On Mon, Jul 15, 2013 at 12:46 PM, Robert Hansen <firstname.lastname@example.org> wrote:
> > On Jul 15, 2013, at 1:30 PM, Joe Niederberger <email@example.com> > wrote: > > In this particular case, though, I'd have to suspect that Robert just > doesn't see it. > > > > Is it too much to ask that if you claim that I don't see "it" that you say > what "it" is? >
What "it" is, is that it makes as much sense to say "5 tetrahedroned" as it makes to say "5 cubed".
The choice of shape was cultural / conventional, not dictated by any deities nor by logic, and in fact we may develop a consistent mathematics by following this other branch, and in fact we have.
Which is another point to make: that mathematics is a process of branching and sometimes merging (like in Git).
> > Look, I stacked 1 bag of sand here, and then I stacked 8 bags here, and > then 27 bags... Do you see how stacking bags of sand is cubing? > > You are stacking them in a cube shape in the picture. You've seemed keen to just throw away the picture as if visualizations can't mean anything:
The single unit cube starts us out and then we need what is called a gnomon, which in 2D means putting an L of three squares around a square to get a 2x2 square. But in 3D, we affix cubes to just three of the faces and then fill in the blanks to get a next bigger sized cube of 8 blocks (see picture).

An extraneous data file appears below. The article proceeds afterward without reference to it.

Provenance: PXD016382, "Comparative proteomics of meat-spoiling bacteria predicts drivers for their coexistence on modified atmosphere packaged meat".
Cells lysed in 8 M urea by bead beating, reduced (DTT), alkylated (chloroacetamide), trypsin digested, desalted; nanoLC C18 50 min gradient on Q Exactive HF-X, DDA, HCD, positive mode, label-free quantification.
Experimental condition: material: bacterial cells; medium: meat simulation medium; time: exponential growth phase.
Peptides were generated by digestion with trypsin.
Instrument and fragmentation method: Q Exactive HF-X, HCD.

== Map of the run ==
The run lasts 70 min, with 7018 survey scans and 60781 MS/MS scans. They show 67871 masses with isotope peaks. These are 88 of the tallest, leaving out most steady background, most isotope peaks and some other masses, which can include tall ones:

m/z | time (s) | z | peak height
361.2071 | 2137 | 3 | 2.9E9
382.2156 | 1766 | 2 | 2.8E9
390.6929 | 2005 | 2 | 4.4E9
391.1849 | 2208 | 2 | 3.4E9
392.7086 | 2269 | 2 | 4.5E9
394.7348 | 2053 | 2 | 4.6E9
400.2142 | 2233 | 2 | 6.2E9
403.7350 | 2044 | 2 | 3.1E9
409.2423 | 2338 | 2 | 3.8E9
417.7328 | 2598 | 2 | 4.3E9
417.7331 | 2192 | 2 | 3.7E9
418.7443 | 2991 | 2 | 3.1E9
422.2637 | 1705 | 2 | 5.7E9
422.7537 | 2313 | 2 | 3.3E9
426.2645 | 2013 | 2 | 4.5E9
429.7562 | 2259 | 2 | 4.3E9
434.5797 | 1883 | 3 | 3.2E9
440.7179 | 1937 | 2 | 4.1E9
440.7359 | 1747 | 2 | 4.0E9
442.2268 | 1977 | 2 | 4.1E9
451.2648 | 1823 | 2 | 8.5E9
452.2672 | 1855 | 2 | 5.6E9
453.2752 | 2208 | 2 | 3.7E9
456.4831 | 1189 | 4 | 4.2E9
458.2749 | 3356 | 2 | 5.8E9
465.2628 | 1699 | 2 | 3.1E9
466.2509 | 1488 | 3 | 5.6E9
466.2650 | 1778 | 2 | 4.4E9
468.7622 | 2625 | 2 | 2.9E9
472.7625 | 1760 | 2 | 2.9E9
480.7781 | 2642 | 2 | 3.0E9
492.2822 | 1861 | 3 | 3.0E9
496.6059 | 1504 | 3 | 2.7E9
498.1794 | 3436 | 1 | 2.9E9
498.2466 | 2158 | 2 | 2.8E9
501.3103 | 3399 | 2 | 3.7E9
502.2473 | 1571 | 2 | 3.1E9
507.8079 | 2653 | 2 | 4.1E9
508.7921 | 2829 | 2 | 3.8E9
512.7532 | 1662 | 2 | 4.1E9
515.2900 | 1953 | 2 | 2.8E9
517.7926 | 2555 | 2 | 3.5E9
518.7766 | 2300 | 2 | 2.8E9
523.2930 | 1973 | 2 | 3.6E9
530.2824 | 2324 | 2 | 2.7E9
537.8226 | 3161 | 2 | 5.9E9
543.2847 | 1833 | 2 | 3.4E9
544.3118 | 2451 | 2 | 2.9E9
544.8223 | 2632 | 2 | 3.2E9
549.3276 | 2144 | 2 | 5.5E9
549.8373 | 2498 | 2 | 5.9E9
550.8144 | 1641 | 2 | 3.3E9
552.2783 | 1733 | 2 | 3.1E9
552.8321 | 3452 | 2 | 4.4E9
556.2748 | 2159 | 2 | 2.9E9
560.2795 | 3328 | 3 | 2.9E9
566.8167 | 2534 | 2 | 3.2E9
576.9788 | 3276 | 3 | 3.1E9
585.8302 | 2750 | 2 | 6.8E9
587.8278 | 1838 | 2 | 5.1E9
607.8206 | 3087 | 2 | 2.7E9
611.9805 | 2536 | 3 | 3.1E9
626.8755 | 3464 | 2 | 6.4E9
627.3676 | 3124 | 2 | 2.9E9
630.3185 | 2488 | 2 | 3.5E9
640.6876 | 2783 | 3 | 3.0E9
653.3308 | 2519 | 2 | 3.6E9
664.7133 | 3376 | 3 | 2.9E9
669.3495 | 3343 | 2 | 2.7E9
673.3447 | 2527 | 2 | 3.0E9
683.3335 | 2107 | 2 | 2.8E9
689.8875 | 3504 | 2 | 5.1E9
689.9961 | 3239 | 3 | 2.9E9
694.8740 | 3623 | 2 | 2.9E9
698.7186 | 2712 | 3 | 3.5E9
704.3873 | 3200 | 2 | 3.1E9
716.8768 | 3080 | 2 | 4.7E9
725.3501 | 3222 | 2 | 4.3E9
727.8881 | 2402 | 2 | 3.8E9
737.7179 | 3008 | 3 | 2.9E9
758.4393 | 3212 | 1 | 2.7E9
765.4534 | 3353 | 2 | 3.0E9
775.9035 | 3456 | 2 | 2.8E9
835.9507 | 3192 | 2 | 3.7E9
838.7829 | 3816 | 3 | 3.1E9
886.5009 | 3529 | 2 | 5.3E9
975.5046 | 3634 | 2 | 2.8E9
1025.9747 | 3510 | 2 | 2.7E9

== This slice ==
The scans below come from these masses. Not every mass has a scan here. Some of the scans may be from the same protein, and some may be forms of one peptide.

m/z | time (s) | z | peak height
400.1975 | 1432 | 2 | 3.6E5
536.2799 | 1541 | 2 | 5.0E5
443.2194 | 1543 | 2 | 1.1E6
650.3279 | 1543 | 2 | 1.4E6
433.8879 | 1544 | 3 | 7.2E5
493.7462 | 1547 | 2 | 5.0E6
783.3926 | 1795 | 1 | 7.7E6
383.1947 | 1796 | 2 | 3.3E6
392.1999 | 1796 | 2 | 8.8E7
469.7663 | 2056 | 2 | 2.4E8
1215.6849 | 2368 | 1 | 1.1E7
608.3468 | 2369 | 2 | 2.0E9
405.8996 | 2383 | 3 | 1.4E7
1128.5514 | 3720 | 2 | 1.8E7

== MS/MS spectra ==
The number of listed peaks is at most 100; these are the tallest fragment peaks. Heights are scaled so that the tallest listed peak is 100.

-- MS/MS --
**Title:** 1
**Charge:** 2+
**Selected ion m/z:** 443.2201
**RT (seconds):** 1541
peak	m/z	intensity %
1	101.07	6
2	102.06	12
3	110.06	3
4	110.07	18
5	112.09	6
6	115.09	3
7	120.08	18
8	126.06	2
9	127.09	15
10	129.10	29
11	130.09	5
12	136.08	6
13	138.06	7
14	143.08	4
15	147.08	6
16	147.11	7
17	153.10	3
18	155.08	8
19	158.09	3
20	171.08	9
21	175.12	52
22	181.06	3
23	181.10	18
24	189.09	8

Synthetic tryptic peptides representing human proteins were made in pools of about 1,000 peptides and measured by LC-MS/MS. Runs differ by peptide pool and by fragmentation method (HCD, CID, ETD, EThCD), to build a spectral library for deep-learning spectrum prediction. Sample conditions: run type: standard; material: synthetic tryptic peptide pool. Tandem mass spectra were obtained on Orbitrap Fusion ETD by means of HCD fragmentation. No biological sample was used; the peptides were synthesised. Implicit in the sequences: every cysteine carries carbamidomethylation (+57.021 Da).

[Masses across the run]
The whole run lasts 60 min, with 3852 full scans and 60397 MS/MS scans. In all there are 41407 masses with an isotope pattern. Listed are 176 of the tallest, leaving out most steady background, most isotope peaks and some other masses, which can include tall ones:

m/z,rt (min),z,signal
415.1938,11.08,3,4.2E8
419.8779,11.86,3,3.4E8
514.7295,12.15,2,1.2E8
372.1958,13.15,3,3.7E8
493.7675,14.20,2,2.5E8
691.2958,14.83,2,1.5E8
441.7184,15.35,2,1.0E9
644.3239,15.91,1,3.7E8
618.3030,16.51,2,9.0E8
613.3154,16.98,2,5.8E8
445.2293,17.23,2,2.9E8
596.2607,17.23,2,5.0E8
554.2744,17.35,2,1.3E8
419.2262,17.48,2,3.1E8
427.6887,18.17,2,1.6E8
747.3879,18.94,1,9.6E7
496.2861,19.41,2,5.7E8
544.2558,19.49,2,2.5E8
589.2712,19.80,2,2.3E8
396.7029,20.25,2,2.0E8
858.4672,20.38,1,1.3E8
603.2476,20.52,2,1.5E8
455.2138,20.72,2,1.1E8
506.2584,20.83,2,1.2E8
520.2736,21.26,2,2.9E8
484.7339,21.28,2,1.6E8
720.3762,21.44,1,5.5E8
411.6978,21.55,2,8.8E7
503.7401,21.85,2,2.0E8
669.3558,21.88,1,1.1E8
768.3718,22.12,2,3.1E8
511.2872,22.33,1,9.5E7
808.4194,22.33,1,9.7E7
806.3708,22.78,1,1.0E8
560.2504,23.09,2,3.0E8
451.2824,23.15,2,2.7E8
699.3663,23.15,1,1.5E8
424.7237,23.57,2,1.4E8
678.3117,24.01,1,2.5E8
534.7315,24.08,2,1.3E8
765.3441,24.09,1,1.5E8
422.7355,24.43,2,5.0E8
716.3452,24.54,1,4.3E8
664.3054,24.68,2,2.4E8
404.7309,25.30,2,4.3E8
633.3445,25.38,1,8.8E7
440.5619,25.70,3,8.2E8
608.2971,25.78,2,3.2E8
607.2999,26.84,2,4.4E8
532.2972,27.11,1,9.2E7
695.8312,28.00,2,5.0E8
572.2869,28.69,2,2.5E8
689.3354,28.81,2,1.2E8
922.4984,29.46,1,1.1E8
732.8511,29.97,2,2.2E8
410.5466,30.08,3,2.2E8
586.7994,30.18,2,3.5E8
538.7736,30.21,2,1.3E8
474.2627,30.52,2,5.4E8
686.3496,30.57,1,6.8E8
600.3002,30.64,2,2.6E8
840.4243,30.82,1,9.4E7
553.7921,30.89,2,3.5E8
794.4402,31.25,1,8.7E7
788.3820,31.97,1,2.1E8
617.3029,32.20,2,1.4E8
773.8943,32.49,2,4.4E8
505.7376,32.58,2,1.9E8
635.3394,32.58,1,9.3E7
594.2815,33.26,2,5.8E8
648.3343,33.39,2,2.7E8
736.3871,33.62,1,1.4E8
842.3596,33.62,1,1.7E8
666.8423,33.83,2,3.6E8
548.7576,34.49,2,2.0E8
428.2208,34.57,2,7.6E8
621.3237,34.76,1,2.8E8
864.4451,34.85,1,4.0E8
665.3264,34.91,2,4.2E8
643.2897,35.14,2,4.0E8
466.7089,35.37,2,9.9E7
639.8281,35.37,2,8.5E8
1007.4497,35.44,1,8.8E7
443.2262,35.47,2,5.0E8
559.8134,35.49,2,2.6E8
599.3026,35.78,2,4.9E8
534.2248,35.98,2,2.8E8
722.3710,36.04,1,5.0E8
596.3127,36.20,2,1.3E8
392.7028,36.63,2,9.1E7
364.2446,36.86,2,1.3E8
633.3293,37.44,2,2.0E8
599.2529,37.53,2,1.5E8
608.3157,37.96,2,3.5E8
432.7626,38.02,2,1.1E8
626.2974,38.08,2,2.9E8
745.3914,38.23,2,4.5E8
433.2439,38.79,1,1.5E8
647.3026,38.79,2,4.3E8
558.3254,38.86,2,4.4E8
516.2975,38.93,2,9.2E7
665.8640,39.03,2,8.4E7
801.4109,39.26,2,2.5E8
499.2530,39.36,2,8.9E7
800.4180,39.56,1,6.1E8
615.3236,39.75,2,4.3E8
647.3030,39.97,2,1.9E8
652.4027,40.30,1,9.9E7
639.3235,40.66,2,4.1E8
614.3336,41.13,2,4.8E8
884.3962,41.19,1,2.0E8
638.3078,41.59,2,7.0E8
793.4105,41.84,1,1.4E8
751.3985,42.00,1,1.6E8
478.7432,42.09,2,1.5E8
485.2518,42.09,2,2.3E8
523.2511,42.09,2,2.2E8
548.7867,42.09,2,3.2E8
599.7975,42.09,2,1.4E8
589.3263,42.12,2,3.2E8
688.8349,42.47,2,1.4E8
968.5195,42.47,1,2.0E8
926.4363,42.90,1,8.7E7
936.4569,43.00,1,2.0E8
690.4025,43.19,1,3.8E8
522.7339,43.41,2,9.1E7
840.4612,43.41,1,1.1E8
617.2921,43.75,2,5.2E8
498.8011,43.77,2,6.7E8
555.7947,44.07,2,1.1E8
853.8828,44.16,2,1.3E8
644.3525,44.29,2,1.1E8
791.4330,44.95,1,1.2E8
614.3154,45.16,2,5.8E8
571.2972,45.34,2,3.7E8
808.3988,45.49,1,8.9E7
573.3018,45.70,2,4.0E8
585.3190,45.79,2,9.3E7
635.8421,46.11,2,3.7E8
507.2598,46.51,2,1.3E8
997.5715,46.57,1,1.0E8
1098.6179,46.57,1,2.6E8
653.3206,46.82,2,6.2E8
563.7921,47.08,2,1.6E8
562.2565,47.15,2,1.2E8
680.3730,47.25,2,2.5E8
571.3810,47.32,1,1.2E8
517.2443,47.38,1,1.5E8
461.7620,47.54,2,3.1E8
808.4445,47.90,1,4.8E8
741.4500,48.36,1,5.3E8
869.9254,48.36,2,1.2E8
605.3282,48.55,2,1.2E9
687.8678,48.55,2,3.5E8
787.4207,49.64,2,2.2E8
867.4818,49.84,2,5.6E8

We had to add 7 to the 1 to get 8 (see picture).
Good example addition as well as shape preservation (self-similarity).
Now the cube of 8 is our starting point and we want to take it to the next level. We pad with cubes on three sides adding a total of 4 to each of three faces, three segments of 2 for edges, and a new corner: 12 + 6 + 1 = 19. 19 + the 8 we started with = 27.
It's easier to see with an animation (or see picture).
Strewing sacks of hay all over the field, higgledly-piggledly is adding lots of noise and confusion, seems a kind of deliberate deconstruction and information loss. Of course they won't "get it" then.
And now, after doing the cube, we do the same game with a tetrahedron.
The starting shape is different and the "gnomon" (what preserves self similarity) affixes to just one face.
Adding the next triangular number of balls (if we're sphere packing) adds a next layer, and its volume will be 7, an octahedron (4) with three tetrahedra (1) = 7 (see picture).
And the game continues. We have a growing tetrahedron of volume 1, 8, 27...
The tetrahedron shows the same algebraic relationships, it just we splays the originating vectors differently.
With a cube, the vectors from the origin are mutually orthogonal.
The corner of a tetrahedron is sharper. So what? We can still play the game of "growing gnomons" and the numbers stay the same too.
An extreme example? How does that differ from stacking tetrahedrons if the > students can't connect it to "cubing" other than it happens to be 1, 8, > 27... > > We *do* connect it to cubing, very definitely.
But then we don't reach a full stop like the Common Core does.
We who write STEM curriculum for the better-than-mediocre schools take this opportunity to say "wait kids, one of the most famous Americans, a transcendentalist like Emerson and Thoreau, showed in the mid-1900s that tetrahedron-as-unit-volume is an interesting branch. Lets investigate..."